A former government adviser on the mortgage market is to replace the so-called "arch dove" David Blanchflower on the Bank of England's Monetary Policy Committee. David Miles, chief UK economist at Morgan Stanley, will join the MPC in June, the Bank said yesterday.
The Bank added that it will now seek to recruit another new committee member after Tim Besley, another external member of the MPC who often took a "hawkish" line on interest rate moves, announced his retirement from the committee in August.
The moves came as the Bank of England announced details of the next phase of its programme of "quantitative easing", overseen by the MPC. The Bank said that it will purchase "small amounts" of corporate bonds, starting on 25 March. Some analysts believe that the purchases will be "miniscule" rather than small, as the Bank says that it will buy "up to £2m" from issues with £250m outstanding, and up to £5m from issues with over £250m outstanding – or 2 per cent.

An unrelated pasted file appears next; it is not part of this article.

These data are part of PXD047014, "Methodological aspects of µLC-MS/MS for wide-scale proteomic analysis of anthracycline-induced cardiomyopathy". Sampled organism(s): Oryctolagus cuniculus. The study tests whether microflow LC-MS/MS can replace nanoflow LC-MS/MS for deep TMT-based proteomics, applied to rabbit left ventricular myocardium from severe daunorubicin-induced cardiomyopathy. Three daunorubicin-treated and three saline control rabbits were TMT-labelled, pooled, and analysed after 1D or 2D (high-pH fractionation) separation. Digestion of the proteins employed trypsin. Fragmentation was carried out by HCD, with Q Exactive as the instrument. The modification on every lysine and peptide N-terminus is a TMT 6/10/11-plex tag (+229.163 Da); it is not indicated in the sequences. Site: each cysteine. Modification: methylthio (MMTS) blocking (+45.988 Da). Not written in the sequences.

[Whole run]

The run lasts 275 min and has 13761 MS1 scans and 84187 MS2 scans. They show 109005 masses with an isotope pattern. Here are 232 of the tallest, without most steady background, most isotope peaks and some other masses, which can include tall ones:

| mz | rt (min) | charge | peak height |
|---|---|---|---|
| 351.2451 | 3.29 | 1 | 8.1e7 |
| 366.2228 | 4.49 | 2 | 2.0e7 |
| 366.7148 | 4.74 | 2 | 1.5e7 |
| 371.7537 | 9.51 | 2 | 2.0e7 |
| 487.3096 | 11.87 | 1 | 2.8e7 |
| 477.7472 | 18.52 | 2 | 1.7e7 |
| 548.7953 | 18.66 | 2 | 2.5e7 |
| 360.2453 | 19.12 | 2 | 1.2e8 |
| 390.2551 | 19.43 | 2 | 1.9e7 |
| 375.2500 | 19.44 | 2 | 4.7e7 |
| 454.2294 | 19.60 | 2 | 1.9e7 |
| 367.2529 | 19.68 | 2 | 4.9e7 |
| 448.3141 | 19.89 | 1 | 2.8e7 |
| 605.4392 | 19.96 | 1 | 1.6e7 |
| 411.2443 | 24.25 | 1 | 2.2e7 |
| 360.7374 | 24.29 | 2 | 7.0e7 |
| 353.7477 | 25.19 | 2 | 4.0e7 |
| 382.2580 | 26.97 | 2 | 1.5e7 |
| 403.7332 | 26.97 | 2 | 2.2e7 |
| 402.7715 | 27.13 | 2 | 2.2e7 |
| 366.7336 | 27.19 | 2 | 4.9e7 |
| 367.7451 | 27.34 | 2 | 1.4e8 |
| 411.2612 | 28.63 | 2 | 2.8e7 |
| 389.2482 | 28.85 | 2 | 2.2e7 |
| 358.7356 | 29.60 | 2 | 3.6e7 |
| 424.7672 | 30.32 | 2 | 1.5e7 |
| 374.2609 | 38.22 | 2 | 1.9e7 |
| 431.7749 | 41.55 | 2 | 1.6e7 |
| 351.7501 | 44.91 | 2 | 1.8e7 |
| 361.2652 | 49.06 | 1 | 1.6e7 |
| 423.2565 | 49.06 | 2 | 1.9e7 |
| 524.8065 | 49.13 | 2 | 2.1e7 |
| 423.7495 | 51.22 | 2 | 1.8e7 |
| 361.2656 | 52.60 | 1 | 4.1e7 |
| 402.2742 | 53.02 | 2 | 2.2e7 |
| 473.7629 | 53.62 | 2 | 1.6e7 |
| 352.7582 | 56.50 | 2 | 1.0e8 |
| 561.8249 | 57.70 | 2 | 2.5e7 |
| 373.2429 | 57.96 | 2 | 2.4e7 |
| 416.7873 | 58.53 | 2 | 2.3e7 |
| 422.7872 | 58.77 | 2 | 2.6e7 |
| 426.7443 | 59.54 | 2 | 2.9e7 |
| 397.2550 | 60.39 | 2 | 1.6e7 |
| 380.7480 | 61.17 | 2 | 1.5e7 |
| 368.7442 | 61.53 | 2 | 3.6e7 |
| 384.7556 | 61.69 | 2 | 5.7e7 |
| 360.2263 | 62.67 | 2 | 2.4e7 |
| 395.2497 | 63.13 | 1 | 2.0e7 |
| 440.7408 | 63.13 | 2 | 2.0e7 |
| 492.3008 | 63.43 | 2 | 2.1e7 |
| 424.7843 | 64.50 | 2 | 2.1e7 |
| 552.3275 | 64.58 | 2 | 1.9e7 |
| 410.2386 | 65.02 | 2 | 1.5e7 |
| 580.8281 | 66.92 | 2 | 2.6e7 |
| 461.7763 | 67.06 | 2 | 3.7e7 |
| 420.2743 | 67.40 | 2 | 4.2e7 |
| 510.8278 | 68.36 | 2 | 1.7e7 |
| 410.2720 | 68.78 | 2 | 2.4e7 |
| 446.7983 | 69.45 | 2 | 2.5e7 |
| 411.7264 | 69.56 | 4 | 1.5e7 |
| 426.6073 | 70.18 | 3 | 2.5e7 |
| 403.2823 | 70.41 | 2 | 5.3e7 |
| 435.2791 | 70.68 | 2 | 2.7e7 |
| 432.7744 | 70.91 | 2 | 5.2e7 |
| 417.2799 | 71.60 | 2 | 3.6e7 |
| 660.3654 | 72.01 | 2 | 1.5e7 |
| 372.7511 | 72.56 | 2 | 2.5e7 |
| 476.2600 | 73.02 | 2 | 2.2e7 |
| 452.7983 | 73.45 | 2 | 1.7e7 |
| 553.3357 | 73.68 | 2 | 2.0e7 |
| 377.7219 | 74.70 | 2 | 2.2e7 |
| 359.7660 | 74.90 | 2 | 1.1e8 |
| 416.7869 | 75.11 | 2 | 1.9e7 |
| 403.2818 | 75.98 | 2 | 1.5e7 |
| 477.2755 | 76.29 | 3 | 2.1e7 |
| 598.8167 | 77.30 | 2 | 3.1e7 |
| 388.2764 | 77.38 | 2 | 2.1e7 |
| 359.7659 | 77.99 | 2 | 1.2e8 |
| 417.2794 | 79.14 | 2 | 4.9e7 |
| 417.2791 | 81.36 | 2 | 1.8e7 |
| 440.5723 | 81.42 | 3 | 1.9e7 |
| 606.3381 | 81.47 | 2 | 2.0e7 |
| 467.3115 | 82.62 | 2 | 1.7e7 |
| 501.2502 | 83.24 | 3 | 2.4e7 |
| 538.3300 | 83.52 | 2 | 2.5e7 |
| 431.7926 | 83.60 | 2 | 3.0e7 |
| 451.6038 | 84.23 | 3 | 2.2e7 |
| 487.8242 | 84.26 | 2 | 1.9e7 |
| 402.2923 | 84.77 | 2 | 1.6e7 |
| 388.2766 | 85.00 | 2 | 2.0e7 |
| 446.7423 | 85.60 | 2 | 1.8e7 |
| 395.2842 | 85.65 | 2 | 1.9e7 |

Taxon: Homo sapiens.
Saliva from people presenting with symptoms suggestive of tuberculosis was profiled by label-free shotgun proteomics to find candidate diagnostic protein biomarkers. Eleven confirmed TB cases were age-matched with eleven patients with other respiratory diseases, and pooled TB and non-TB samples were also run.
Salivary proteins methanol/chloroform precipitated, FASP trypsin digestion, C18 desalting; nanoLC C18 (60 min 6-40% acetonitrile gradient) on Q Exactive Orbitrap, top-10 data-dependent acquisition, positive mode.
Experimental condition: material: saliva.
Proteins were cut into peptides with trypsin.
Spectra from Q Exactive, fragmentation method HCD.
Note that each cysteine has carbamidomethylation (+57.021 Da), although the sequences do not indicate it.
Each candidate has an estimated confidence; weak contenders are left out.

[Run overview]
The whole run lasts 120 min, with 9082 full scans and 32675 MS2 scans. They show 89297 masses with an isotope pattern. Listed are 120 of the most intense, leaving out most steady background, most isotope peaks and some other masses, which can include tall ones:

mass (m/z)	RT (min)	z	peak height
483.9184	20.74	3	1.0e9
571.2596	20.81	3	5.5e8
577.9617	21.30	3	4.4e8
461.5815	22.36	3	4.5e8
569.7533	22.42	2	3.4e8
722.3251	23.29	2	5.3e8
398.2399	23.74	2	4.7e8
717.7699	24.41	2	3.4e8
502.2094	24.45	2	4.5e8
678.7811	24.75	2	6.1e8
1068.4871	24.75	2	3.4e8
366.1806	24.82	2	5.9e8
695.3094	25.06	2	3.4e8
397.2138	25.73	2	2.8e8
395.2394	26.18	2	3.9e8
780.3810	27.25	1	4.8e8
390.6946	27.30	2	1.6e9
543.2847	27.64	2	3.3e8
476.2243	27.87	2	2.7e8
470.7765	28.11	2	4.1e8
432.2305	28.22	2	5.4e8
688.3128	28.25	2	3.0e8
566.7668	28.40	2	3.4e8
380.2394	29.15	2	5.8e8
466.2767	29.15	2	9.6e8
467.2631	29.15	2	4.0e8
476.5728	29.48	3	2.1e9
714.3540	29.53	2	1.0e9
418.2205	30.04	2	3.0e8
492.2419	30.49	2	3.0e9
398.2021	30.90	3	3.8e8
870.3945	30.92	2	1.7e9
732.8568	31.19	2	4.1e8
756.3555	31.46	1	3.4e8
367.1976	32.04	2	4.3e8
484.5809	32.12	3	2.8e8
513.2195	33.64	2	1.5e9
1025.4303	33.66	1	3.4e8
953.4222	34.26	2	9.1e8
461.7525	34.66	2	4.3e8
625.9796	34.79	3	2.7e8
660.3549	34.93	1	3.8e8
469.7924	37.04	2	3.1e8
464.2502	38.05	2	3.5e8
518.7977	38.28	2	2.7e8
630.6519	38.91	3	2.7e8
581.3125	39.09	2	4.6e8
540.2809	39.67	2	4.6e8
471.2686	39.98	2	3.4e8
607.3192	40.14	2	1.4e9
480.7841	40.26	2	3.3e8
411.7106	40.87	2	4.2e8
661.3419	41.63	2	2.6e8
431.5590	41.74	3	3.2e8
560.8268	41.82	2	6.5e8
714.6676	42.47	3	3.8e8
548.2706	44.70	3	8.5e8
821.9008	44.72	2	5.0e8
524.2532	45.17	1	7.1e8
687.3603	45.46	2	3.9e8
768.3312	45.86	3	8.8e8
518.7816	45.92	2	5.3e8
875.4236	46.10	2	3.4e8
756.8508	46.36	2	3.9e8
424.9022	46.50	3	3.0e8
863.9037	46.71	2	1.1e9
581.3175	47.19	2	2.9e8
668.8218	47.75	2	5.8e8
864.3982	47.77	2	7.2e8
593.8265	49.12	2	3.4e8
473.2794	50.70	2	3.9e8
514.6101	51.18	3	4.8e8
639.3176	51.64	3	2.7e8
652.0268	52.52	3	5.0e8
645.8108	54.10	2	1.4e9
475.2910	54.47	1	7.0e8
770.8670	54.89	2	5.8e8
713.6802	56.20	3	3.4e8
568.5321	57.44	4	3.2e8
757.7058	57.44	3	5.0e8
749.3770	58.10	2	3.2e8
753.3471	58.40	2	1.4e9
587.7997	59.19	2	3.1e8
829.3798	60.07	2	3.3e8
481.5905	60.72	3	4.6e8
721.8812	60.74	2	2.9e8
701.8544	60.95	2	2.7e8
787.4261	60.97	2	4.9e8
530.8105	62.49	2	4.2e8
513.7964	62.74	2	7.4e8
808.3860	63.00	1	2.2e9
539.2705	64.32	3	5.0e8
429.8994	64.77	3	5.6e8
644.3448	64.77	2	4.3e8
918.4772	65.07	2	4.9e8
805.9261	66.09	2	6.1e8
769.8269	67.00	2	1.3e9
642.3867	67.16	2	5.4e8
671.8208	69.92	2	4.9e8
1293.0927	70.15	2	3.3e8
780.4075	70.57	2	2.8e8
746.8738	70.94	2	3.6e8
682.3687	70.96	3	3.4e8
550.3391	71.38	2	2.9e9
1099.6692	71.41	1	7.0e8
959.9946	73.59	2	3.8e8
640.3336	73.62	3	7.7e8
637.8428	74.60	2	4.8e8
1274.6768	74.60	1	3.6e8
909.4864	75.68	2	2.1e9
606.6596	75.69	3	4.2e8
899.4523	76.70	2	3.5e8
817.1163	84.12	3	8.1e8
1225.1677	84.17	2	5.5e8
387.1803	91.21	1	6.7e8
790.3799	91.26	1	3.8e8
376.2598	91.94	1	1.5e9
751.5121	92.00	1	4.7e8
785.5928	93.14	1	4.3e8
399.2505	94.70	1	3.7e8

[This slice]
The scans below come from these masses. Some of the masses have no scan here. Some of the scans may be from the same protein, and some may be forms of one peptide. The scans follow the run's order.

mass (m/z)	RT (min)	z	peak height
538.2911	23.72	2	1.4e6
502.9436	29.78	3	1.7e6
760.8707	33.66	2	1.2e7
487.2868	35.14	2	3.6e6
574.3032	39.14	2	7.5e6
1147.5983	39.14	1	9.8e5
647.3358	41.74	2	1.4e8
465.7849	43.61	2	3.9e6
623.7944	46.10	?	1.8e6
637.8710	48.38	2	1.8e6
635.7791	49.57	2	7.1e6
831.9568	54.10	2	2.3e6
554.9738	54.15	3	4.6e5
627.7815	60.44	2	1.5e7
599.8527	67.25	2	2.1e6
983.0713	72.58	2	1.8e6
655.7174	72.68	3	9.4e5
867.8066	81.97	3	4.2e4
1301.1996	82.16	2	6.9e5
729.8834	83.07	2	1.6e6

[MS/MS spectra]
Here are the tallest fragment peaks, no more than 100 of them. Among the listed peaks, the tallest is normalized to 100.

It added that it is also ready to make small purchases of bonds issued by banks under the Credit Guarantee Scheme (CGS) "if there is deterioration in market conditions".
The MPC will continue to co-ordinate the quantitative easing process.
Although often finding himself in a minority of one through much of 2008 in urging radical reductions in interest rates, Mr Blanchflower correctly forecast the surge in unemployment and onset of recession.
Colin Ellis, economist at Daiwa Securities commented: "Unfortunately, in following Blanchflower, Miles has to take the place of the one policymaker who went out on a limb and had the independence of thought and mind to stick to his guns while others were calling him 'mad'."
Mr Miles has a more mixed record. His 2004 government report on mortgages praised the UK's mortgage finance market, which at the time was offering home loans with increasingly risky profiles.Reuse content